Officials at the Marine Corps Air Ground Combat Center said the accident remains under investigation, and there is "no new information available at this time." Second Lt. Kristian Floyd, an engagements officer with the Marine Corps, referred all questions to the Naval Criminal Investigative Service.

Darwin Lam, a public affairs specialist with NCIS, said that out of respect for the investigative process, NCIS "will not comment further while the investigation remains ongoing."

"Our deepest condolences go out to the family of the young boy," Lam said in an email to

The Frosts say they understand the investigative process and a desire for the base officials not to interfere or exert influence on the ongoing investigation but also say that to not issue a press release or discuss the security issues that have occurred on base is wrong.

"I want whoever is responsible to come out and just acknowledge what is for us such an obvious problem," Arielle Frost said.

In September, The Wall Street Journal reported that more than 100 Chinese nationals have attempted in the last several years to access U.S. military installations and other critical government sites.

Those include attempts to forcibly gain access to Fort Wainwright, Alaska, and illegally entering Naval Air Station Key West, Florida, to take photos.

Shortly after The Wall Street Journal story ran, Pentagon spokesman Maj. Gen. Pat Ryder said the "security of our installations remains a top priority and that physical security standards for our bases takes into account a wide variety of potential threats, to include attempted spying by our adversaries."

He added that a recent review by the Defense Department focused on the physical security conditions of installation gates. According to Ryder, more than 10,000 controlled turnarounds occur each day at the U.S. military's roughly 1,400 gates worldwide.

Of those, he said, a "very small number ... warrant additional checks, and even a smaller number warrant an investigation."

In other cases of gate breaching that often involve suspects fleeing from law enforcement or traffic accidents, Air Force security personnel fired shots at a driver who crashed through the main access point to Joint Base San Antonio-Camp Bullis, Texas, and a Navy petty officer died at Joint Expeditionary Base Little Creek-Fort Story in Virginia when a driver tried to run the gate and hit a base security vehicle.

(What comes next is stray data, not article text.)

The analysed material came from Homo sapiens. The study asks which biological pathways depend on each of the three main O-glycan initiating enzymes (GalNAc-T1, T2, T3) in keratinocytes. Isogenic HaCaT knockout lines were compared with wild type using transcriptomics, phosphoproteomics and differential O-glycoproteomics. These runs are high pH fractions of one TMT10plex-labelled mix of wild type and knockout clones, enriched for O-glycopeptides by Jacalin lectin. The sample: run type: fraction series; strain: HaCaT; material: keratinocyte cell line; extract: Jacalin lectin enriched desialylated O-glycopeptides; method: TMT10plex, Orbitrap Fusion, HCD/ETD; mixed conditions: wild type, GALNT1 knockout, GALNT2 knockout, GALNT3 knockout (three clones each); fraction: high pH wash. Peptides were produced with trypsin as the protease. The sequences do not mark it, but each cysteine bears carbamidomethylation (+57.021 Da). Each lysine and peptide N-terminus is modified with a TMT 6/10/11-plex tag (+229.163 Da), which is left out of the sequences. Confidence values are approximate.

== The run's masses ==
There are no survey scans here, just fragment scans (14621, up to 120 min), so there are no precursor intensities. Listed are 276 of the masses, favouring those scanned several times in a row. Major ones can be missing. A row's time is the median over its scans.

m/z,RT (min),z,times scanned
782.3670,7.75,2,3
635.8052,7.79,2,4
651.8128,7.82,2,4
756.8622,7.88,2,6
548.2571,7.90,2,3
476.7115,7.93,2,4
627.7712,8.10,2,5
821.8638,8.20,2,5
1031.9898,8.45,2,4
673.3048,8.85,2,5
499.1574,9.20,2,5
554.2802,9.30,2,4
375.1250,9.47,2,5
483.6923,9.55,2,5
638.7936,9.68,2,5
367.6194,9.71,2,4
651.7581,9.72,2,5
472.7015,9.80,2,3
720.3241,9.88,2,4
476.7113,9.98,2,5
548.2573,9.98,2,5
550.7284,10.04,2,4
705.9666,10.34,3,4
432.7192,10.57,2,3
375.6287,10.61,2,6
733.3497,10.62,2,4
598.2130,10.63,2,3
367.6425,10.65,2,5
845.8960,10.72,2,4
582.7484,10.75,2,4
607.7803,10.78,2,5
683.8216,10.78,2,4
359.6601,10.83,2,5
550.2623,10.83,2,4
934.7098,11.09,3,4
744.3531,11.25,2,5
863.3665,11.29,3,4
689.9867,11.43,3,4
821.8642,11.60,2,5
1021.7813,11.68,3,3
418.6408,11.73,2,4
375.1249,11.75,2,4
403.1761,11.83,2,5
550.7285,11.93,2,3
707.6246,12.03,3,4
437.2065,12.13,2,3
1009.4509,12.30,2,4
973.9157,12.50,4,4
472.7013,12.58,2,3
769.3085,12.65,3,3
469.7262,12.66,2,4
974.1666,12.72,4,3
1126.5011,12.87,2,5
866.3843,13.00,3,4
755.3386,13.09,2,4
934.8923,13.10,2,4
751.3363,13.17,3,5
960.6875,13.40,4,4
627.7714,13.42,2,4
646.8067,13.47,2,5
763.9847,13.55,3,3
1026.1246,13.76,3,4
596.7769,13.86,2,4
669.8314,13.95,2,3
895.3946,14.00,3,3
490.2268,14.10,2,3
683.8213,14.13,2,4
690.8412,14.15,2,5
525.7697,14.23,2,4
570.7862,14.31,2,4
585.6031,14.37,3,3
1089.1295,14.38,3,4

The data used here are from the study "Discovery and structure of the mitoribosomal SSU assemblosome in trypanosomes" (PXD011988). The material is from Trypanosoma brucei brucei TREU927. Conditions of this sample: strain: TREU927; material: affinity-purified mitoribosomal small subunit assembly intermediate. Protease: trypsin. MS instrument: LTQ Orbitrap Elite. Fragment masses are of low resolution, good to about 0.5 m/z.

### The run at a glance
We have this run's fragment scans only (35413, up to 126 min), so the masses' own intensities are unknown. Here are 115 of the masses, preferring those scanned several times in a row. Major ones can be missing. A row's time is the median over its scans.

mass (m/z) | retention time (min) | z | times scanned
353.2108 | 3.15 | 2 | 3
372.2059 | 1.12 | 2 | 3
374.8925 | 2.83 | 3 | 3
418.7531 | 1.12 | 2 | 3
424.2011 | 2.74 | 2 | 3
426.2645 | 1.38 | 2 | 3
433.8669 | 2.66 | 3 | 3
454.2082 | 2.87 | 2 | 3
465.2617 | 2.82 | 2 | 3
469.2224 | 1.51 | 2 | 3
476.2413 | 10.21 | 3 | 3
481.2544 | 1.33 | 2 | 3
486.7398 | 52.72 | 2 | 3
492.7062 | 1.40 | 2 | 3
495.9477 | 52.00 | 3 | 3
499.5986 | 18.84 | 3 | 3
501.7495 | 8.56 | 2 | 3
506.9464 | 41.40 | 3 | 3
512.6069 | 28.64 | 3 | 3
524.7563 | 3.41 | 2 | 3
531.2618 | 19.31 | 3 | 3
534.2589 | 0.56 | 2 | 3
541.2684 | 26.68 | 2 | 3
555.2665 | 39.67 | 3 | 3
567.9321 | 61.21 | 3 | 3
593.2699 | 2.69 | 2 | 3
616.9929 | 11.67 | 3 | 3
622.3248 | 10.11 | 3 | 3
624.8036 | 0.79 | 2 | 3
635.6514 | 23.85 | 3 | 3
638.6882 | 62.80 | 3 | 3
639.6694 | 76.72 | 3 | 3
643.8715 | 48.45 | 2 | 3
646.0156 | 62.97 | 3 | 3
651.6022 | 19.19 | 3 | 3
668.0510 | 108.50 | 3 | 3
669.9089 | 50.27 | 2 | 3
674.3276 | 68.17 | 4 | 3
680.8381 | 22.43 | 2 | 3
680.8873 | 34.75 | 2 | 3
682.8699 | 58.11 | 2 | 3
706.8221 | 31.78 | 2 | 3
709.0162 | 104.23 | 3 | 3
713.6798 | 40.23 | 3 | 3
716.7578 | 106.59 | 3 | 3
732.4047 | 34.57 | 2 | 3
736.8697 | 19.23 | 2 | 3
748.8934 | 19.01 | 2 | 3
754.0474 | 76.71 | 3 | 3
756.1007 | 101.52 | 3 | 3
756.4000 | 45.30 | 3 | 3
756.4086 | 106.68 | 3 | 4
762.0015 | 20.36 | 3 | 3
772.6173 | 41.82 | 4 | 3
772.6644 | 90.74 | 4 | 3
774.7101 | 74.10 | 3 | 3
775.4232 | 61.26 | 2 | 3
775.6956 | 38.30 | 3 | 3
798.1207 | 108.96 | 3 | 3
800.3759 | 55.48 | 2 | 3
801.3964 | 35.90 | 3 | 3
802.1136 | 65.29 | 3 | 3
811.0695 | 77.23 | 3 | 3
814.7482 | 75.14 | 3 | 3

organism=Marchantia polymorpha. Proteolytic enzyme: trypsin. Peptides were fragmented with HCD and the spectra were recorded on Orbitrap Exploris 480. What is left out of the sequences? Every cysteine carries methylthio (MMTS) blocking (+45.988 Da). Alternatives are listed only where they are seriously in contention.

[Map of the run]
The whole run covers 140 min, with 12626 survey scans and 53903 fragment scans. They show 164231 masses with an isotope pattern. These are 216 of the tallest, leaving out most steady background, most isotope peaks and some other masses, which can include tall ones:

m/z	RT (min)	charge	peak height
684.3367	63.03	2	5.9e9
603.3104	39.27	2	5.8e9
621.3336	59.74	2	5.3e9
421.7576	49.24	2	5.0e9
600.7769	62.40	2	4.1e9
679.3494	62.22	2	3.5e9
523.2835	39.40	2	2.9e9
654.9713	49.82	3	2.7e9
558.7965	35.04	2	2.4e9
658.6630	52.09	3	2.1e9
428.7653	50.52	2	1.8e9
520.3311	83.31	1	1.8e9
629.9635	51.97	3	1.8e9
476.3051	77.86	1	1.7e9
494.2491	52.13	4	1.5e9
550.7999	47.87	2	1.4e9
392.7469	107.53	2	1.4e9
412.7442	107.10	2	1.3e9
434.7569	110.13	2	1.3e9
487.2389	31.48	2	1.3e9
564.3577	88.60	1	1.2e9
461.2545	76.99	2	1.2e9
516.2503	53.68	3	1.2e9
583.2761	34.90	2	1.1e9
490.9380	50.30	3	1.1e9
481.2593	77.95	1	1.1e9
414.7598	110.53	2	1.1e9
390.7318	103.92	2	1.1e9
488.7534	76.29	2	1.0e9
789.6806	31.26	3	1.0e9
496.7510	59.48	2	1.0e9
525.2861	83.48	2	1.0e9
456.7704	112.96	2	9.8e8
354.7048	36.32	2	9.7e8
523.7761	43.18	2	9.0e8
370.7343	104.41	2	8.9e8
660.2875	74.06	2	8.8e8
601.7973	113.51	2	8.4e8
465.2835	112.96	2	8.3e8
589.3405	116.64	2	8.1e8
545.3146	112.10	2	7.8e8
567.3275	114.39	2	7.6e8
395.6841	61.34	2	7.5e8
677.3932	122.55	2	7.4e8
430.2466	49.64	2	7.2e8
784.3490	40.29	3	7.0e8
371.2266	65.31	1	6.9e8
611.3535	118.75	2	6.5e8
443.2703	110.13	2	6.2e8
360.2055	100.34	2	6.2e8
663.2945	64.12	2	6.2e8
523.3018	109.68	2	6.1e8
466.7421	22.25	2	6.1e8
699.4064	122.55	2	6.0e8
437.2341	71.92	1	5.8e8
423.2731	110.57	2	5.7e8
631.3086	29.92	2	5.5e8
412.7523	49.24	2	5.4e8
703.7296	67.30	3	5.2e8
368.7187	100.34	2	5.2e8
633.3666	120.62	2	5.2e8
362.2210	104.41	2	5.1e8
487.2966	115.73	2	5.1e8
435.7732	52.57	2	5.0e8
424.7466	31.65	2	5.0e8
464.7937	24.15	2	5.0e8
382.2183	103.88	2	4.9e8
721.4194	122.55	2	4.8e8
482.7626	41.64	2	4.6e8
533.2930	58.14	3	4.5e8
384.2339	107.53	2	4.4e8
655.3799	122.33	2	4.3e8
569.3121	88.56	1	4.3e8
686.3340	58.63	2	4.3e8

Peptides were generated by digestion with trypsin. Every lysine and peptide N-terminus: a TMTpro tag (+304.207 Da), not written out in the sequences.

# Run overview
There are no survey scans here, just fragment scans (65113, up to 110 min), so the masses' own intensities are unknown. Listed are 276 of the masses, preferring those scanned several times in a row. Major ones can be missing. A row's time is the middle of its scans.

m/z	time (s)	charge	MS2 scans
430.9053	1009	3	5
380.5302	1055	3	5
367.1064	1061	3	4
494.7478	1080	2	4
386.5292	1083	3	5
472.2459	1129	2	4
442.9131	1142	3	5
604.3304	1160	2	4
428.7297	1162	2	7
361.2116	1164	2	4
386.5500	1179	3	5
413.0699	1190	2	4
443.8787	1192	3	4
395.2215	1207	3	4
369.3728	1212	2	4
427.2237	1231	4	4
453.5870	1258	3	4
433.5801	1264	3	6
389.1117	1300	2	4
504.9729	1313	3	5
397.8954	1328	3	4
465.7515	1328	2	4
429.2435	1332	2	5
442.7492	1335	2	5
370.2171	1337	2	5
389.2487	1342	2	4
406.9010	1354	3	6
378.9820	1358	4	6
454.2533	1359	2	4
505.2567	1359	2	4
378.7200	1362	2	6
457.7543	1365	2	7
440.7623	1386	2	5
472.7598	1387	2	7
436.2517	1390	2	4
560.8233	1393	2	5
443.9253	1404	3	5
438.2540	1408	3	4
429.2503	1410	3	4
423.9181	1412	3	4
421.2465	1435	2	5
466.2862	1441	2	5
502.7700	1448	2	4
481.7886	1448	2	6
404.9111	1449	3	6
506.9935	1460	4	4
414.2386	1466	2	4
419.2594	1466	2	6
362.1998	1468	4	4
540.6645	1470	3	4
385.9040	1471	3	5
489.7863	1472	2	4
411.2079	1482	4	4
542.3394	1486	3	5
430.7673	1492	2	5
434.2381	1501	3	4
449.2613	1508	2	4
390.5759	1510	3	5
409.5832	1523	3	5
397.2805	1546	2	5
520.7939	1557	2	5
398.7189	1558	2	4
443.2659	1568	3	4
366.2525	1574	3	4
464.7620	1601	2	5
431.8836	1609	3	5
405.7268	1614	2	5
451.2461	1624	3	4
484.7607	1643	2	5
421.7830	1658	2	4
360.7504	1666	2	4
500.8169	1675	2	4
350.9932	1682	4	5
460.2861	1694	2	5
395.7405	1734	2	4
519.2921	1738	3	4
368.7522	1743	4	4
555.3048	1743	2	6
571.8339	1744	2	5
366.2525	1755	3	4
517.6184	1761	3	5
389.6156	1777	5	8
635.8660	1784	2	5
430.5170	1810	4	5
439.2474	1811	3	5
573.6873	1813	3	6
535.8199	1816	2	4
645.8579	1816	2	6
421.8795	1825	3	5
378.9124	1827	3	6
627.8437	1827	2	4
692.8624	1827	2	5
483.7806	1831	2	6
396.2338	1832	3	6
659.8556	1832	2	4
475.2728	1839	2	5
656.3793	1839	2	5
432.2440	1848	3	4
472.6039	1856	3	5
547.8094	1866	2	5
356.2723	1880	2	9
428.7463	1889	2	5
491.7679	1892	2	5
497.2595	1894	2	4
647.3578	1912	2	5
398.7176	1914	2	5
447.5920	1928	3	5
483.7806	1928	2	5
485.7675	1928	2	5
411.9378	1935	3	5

Arielle Frost said the couple would like to see the threat protection level increased at all Marine Corps installations, as well as improved training and instruction of responders across the board.

"What type of culture puts it in the PMO's mind that he thought going through the busiest intersection on base in the middle of the day without yielding to the red light or using caution was a good idea," Arielle Frost said.

With such tragic memories at every corner of the Twentynine Palms installation, the family was given a transfer to their previous duty station at Camp Pendleton, California. Max Frost, who had been serving with the Tactical Training and Exercise Control Group at MCAGCC, had nothing but praise for his unit's response to the accident and is particularly grateful to his commanding officer, Col. David Hart, who actually witnessed it.

"I've never been as proud to be a part of TTECG, seeing them in action after the accident. The amount of support they've given us is unreal," Max Frost said.

The family will never stop grieving their beautiful boy who was described in his obituary as the "embodiment of love, humor, bravery and intelligence."

But they hope that his legacy will be to improve safety and security on Marine Corps installations.

"We do not want anyone else in this Marine Corps family to go through something like this. Our son's legacy and honor was one of laughter and joy, and we don't want this lack of oversight to take that from anyone else," Arielle Frost said.